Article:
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When the sun sets on a remote desert outpost and solar panels shut down, what energy source will provide power through the night? A battery, perhaps, or an old diesel generator? Perhaps something strange and new. Scientists now envision a device that would harvest energy from Earth's infrared emissions into outer space. Heated by the sun, our planet is warm compared to the frigid vacuum beyond. Thanks to recent technological advances, the researchers say, that heat imbalance could soon be transformed into direct-current (DC) power, taking advantage of a vast and untapped energy source.

Physicists at the Harvard School of Engineering and Applied Sciences (SEAS) envision a device that would harvest energy from Earth's infrared emissions into outer space.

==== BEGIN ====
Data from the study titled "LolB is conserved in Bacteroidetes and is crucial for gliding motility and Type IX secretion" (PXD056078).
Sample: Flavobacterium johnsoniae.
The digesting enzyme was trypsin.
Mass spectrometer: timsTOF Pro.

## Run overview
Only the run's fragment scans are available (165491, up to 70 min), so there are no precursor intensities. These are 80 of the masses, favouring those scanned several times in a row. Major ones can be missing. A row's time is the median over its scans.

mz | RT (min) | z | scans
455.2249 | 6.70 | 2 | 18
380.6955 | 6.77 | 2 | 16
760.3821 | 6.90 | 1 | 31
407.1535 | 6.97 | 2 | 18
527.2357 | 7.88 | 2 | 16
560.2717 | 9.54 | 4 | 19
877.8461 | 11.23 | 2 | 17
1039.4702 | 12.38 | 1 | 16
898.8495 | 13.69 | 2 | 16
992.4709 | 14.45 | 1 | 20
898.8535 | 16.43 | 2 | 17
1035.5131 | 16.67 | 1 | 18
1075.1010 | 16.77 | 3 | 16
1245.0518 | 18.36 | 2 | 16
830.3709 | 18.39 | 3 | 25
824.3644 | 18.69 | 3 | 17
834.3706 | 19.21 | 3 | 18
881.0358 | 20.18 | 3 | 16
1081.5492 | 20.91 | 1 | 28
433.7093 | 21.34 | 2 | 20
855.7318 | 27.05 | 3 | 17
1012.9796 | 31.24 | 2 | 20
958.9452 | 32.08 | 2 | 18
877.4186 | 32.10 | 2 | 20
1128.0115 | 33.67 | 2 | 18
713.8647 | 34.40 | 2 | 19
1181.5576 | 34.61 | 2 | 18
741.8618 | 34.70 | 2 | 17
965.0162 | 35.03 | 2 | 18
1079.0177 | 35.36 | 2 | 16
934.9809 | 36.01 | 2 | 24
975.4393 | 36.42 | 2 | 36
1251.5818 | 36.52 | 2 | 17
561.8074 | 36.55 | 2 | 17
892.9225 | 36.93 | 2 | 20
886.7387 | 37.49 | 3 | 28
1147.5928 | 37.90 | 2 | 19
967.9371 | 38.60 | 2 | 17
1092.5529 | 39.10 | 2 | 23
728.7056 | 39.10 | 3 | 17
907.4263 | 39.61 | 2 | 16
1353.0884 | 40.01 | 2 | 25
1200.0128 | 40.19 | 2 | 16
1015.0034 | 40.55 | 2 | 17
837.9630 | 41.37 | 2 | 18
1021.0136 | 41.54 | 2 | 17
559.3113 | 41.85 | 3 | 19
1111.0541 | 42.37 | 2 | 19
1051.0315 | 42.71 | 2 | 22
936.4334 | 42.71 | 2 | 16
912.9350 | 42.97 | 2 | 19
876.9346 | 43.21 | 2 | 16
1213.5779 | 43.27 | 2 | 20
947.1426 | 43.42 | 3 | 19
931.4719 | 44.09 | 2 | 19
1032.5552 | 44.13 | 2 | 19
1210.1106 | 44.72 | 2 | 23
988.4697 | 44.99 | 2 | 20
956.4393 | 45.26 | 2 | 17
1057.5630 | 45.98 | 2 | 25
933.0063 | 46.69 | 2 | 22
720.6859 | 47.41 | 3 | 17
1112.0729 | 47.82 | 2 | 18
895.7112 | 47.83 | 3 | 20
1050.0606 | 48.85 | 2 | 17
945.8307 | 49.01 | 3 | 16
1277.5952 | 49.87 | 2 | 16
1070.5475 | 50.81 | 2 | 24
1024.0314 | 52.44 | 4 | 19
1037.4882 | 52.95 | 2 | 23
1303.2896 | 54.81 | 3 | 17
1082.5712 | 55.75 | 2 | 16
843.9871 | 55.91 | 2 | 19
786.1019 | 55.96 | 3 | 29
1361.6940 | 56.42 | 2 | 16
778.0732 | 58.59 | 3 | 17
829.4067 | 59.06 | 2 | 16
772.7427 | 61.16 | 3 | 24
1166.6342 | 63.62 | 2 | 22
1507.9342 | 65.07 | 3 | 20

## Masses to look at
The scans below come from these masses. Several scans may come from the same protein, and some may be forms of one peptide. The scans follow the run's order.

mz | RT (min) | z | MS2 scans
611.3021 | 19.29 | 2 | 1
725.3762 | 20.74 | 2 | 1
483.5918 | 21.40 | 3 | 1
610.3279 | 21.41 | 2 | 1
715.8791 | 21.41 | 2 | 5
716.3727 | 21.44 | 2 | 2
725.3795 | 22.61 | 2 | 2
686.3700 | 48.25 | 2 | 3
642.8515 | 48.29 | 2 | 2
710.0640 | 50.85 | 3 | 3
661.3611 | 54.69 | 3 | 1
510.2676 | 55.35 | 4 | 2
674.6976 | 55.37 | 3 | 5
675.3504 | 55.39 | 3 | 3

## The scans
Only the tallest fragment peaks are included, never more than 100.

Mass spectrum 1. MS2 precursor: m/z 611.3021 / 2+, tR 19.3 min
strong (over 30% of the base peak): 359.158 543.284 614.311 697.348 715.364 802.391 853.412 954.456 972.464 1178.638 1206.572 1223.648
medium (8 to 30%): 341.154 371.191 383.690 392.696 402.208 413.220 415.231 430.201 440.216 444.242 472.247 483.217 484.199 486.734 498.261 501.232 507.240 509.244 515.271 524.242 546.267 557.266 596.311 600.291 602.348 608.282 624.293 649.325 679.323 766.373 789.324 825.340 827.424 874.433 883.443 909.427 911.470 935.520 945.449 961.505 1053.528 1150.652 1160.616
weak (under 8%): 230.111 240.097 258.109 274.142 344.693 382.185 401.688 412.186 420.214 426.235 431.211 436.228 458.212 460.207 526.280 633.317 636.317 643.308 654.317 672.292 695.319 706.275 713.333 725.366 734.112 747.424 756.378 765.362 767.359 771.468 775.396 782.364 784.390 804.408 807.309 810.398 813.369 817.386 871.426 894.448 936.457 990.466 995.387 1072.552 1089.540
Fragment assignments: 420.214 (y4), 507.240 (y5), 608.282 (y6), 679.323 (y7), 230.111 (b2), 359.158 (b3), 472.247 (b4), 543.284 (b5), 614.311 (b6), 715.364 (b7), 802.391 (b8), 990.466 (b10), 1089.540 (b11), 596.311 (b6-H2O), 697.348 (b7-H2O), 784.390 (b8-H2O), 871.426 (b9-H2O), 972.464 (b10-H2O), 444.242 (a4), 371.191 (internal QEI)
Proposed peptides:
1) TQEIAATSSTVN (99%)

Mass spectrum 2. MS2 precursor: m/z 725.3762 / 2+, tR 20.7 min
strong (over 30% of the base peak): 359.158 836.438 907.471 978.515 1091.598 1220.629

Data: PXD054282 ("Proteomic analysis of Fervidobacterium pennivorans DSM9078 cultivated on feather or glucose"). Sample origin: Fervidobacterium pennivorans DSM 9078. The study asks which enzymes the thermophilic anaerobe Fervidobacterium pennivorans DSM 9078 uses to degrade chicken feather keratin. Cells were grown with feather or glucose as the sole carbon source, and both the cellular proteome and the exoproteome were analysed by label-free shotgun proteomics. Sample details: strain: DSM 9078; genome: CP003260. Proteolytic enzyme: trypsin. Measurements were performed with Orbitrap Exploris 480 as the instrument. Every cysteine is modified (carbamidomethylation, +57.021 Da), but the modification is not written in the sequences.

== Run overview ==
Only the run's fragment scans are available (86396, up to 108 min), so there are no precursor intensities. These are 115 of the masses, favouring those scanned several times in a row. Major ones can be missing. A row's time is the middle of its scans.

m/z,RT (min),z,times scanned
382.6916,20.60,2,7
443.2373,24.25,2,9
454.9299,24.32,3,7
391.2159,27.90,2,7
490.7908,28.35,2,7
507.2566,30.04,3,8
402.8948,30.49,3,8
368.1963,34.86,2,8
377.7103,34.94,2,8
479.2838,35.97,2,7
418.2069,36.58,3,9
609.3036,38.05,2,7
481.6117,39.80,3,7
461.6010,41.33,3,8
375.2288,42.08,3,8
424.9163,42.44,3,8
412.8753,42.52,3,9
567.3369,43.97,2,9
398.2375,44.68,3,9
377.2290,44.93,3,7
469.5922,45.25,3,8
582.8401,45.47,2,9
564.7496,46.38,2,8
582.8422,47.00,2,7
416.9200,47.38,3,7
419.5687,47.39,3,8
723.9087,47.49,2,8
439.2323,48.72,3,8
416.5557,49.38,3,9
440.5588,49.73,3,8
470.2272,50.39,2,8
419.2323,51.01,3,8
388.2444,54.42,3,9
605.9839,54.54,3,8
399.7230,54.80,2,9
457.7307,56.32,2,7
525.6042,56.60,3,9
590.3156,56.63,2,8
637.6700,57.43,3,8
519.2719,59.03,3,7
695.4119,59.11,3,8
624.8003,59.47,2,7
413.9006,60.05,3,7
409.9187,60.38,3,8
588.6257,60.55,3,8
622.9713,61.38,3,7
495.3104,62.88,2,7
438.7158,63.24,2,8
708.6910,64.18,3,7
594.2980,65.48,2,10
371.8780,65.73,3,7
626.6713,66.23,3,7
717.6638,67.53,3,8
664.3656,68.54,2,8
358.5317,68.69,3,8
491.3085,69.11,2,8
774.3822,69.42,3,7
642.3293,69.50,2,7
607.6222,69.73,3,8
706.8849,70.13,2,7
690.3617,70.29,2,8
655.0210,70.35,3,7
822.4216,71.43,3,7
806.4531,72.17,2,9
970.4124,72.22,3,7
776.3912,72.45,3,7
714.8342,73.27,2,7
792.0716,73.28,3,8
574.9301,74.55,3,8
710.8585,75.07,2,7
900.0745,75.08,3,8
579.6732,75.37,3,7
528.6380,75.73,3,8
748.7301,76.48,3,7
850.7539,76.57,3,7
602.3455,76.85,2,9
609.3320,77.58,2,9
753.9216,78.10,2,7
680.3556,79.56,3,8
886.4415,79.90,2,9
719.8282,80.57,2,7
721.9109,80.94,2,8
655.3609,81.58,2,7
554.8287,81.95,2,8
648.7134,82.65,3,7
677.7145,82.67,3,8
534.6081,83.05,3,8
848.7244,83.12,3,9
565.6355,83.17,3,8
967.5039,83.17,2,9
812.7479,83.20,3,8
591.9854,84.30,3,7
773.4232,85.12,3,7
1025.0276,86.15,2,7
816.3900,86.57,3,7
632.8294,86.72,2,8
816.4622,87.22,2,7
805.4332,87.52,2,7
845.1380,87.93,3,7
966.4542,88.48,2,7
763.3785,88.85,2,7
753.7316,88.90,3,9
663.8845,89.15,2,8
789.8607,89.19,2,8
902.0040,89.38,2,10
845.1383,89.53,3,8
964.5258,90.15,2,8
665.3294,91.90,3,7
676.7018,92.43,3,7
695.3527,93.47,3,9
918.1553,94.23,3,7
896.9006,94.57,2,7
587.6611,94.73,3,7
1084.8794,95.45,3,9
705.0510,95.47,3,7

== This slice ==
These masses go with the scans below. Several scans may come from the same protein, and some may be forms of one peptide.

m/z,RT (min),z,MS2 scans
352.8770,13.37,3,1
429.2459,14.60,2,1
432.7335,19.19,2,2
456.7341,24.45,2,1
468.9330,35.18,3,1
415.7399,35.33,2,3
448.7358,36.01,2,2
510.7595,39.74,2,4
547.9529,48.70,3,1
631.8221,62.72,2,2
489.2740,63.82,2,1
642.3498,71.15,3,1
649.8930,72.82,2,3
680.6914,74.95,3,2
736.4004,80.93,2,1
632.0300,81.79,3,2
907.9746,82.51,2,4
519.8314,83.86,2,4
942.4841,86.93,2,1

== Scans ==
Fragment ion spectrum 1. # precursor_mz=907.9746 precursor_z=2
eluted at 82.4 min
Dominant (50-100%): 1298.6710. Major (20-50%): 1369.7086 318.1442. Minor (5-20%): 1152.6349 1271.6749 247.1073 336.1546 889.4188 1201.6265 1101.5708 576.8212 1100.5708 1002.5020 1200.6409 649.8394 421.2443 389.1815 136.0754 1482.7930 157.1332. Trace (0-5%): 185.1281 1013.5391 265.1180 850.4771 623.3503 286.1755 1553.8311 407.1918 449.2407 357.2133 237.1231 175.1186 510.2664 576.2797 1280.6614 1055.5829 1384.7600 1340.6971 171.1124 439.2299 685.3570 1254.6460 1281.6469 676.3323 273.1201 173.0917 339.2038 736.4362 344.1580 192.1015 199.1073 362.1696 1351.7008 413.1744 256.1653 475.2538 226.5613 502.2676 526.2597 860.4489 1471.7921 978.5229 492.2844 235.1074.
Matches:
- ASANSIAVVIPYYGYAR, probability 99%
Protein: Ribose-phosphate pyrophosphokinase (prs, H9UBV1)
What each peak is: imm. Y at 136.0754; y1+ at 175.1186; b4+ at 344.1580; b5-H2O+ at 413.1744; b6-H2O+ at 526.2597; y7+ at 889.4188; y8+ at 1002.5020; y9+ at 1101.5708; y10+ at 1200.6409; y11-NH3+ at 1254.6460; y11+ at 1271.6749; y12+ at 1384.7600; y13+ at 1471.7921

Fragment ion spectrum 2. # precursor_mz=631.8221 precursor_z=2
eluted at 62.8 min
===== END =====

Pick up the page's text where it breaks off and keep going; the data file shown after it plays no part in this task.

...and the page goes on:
Heated by the sun, our planet is warm compared to the frigid vacuum beyond. Thanks to recent technological advances, the researchers say, that heat imbalance could soon be transformed into direct-current (DC) power, taking advantage of a vast and untapped energy source.

Their analysis of the thermodynamics, practical concerns, and technological requirements will be published this week in the Proceedings of the National Academy of Sciences.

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